“It’s probably partly because it’s hard to get to AP Calculus now — AP Statistics you can can take after Algebra II so its easier,” she said, adding that access to higher level math courses remains an issue across the district. “There are a bunch of schools that don’t have AP Calculus.”
Parker also questioned the equity in access of the 11th grade compression course and other pathways.
“With Pathways, the burden is on students. It also feels like if there is a parent that is informed and knows how to navigate the system then they can navigate it. There are kids getting into these classes because they have informed or active parents” said Parker.
“Has the district has decreased disparities in achievement? Absolutely,” added Parker. “Then there is this side by side thing that’s happening where the people who are advantaged continue to be advanced — and we are making it harder for people to navigate the system and that concerns me.”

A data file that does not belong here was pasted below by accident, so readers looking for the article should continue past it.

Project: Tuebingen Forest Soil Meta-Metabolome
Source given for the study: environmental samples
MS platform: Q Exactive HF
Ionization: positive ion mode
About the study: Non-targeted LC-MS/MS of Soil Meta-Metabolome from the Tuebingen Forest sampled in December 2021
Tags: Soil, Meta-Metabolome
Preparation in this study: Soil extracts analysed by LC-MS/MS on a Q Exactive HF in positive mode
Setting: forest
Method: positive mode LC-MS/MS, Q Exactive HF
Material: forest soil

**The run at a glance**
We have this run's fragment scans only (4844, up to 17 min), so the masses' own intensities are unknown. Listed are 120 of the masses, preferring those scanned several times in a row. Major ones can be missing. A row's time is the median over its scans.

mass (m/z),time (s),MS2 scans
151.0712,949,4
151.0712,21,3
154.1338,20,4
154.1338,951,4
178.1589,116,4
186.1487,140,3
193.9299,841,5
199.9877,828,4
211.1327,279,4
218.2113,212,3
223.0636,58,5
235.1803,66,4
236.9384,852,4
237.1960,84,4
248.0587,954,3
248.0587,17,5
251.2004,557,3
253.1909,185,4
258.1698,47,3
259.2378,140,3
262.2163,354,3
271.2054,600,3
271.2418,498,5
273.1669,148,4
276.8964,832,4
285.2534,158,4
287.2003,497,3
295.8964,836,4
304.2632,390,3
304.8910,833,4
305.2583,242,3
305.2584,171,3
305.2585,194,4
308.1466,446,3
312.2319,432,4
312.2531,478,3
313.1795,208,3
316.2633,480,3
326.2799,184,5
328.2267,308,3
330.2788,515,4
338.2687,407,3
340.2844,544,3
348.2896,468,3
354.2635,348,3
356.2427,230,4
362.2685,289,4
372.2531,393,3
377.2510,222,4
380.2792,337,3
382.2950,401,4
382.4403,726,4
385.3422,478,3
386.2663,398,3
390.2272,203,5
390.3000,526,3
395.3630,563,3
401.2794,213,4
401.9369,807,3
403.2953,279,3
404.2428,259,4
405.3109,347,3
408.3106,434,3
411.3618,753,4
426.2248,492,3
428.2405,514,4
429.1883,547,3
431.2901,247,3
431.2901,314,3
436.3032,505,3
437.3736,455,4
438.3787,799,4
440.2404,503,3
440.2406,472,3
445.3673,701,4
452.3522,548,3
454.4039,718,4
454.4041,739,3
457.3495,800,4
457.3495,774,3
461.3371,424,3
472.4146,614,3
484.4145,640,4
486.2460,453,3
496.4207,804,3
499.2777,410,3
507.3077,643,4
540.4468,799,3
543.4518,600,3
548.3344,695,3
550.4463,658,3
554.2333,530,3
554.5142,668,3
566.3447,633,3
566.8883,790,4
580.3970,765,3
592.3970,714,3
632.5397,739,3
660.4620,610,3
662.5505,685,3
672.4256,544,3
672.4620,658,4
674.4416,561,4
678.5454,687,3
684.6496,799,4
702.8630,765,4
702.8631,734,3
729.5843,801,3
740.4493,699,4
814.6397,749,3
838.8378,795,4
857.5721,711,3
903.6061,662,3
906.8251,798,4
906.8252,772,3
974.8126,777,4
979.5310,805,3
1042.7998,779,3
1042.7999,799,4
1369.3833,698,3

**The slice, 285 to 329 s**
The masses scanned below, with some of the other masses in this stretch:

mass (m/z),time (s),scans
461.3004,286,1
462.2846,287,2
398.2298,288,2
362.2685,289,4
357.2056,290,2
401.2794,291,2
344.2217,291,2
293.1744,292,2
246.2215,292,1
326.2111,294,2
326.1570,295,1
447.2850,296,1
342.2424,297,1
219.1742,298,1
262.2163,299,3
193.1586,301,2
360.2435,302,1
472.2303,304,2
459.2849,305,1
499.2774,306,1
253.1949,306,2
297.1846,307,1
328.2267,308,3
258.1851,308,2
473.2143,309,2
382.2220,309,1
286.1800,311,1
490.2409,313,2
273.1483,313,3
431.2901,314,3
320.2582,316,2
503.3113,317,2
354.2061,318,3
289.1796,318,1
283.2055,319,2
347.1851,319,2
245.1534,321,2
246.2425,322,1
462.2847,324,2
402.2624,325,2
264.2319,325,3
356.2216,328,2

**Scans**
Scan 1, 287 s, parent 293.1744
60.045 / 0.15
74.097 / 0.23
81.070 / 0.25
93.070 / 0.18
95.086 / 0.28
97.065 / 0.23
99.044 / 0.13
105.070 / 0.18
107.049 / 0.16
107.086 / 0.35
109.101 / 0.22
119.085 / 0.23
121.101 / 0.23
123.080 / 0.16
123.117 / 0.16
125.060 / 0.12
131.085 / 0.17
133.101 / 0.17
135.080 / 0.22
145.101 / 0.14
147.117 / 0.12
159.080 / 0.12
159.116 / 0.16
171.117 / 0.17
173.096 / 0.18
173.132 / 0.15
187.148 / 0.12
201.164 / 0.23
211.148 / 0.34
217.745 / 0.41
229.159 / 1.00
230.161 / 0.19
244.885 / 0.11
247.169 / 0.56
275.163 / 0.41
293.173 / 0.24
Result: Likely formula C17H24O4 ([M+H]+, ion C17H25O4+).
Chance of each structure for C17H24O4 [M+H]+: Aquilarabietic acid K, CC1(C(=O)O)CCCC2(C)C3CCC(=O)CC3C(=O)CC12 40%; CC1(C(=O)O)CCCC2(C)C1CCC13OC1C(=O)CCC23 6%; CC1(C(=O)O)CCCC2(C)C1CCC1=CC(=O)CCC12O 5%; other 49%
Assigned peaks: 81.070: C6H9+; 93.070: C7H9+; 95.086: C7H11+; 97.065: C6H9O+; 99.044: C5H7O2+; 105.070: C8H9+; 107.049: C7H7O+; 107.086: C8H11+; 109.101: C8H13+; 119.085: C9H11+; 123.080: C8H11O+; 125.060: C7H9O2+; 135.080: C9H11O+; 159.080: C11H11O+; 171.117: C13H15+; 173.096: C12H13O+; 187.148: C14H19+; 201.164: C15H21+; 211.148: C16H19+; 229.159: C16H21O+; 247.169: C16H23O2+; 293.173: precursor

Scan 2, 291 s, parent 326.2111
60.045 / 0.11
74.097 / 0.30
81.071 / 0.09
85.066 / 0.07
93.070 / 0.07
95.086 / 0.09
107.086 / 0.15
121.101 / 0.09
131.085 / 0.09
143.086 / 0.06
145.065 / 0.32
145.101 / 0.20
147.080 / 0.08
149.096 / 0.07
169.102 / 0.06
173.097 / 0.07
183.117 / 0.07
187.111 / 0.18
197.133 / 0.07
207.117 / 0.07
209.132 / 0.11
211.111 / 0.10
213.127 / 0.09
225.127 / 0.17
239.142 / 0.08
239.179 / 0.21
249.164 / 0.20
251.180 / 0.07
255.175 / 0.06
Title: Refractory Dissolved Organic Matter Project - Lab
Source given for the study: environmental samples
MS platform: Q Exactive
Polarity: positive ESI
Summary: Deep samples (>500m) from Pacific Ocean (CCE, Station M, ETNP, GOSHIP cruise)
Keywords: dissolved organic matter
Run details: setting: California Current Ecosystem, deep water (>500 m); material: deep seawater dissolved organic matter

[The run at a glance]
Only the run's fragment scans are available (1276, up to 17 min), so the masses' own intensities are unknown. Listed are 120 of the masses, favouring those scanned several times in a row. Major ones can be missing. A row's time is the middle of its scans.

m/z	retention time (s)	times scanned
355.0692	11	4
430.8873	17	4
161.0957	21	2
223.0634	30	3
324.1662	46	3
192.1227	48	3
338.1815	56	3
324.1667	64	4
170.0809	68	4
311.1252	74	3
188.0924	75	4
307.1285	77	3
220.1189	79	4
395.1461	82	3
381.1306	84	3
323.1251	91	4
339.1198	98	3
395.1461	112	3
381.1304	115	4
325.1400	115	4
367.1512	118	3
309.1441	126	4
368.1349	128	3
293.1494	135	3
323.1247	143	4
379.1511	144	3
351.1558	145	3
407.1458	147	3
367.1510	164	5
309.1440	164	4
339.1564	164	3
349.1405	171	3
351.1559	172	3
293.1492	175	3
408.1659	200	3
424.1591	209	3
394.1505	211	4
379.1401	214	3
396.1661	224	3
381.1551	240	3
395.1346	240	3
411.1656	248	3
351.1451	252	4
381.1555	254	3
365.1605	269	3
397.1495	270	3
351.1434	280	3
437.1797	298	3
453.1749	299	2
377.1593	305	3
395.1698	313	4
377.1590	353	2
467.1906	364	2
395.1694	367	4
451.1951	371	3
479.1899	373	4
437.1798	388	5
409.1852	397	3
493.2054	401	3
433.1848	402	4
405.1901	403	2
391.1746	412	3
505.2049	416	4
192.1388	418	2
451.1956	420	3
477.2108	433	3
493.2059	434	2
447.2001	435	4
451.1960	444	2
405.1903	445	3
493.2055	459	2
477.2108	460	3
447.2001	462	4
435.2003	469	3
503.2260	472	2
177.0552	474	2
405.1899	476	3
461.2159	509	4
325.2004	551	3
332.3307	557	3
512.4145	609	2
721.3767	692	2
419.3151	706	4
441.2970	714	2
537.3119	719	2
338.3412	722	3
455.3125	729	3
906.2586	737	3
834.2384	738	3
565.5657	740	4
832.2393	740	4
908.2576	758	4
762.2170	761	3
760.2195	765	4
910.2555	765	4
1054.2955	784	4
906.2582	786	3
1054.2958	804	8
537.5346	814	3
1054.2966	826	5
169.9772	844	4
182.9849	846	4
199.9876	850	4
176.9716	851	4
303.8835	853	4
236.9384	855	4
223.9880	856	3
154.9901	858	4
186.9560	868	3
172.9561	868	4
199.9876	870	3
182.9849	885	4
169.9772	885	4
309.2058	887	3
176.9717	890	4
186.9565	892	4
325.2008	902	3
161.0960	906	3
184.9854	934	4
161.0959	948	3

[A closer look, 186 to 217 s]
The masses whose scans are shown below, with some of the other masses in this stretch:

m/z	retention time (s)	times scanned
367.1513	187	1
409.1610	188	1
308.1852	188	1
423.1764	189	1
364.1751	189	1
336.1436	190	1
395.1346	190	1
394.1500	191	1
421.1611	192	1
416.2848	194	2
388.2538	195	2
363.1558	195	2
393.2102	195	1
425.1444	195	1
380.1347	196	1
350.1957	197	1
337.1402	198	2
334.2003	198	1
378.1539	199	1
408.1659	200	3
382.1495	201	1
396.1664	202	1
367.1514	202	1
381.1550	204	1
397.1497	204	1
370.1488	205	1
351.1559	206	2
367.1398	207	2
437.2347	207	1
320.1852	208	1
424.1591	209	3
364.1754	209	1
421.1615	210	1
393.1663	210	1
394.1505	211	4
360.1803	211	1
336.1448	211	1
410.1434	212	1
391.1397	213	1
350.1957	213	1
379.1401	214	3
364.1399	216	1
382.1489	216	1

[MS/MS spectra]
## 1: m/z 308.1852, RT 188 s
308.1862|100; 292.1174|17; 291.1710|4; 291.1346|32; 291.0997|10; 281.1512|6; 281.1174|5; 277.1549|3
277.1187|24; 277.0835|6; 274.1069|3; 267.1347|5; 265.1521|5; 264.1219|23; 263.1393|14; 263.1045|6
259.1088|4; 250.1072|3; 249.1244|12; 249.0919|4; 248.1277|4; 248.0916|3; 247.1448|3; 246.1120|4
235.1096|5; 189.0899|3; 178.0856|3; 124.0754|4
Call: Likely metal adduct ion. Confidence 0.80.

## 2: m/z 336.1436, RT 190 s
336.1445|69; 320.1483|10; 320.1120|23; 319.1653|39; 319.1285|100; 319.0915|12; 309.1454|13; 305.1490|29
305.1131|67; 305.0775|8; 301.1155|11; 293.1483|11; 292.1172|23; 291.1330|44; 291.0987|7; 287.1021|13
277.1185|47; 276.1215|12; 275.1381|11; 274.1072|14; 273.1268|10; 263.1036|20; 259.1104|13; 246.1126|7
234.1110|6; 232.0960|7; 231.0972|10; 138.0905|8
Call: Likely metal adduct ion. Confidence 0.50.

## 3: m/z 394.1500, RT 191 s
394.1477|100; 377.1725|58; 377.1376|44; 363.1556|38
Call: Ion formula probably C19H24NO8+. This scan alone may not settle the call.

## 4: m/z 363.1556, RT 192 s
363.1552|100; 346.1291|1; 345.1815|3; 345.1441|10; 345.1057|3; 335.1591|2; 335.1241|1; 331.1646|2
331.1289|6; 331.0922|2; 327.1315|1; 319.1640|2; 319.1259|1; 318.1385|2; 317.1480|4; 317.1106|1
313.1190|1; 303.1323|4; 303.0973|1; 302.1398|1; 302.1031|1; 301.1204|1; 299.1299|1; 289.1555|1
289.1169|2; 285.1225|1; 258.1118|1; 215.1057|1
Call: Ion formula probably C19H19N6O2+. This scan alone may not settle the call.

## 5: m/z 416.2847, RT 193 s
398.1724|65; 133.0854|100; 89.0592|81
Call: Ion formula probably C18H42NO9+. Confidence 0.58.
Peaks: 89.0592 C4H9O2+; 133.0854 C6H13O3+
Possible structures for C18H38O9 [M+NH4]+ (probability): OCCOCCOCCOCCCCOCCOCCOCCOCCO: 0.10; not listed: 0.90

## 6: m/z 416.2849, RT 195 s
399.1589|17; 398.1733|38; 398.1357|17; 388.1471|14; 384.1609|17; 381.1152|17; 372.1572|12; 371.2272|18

Newly installed School Board Commissioner Alison Collins said while tracking was a national problem, Algebra I “was considered a gatekeeper that prevented kids from going to college and even finishing high school in some cases.”
“Our district like every other district in the US used to track students as early as… in 6th grade. That tracking resulted in some kids being denied access to high quality instruction in math,” said Collins, adding that in Oakland Unified School District, where she has worked previously, students were “repeating algebra two to three times, and that wasn’t uncommon.”
“When a child is repeating that many classes, they are not taking other classes they should be taking. Some don’t graduate,” she said.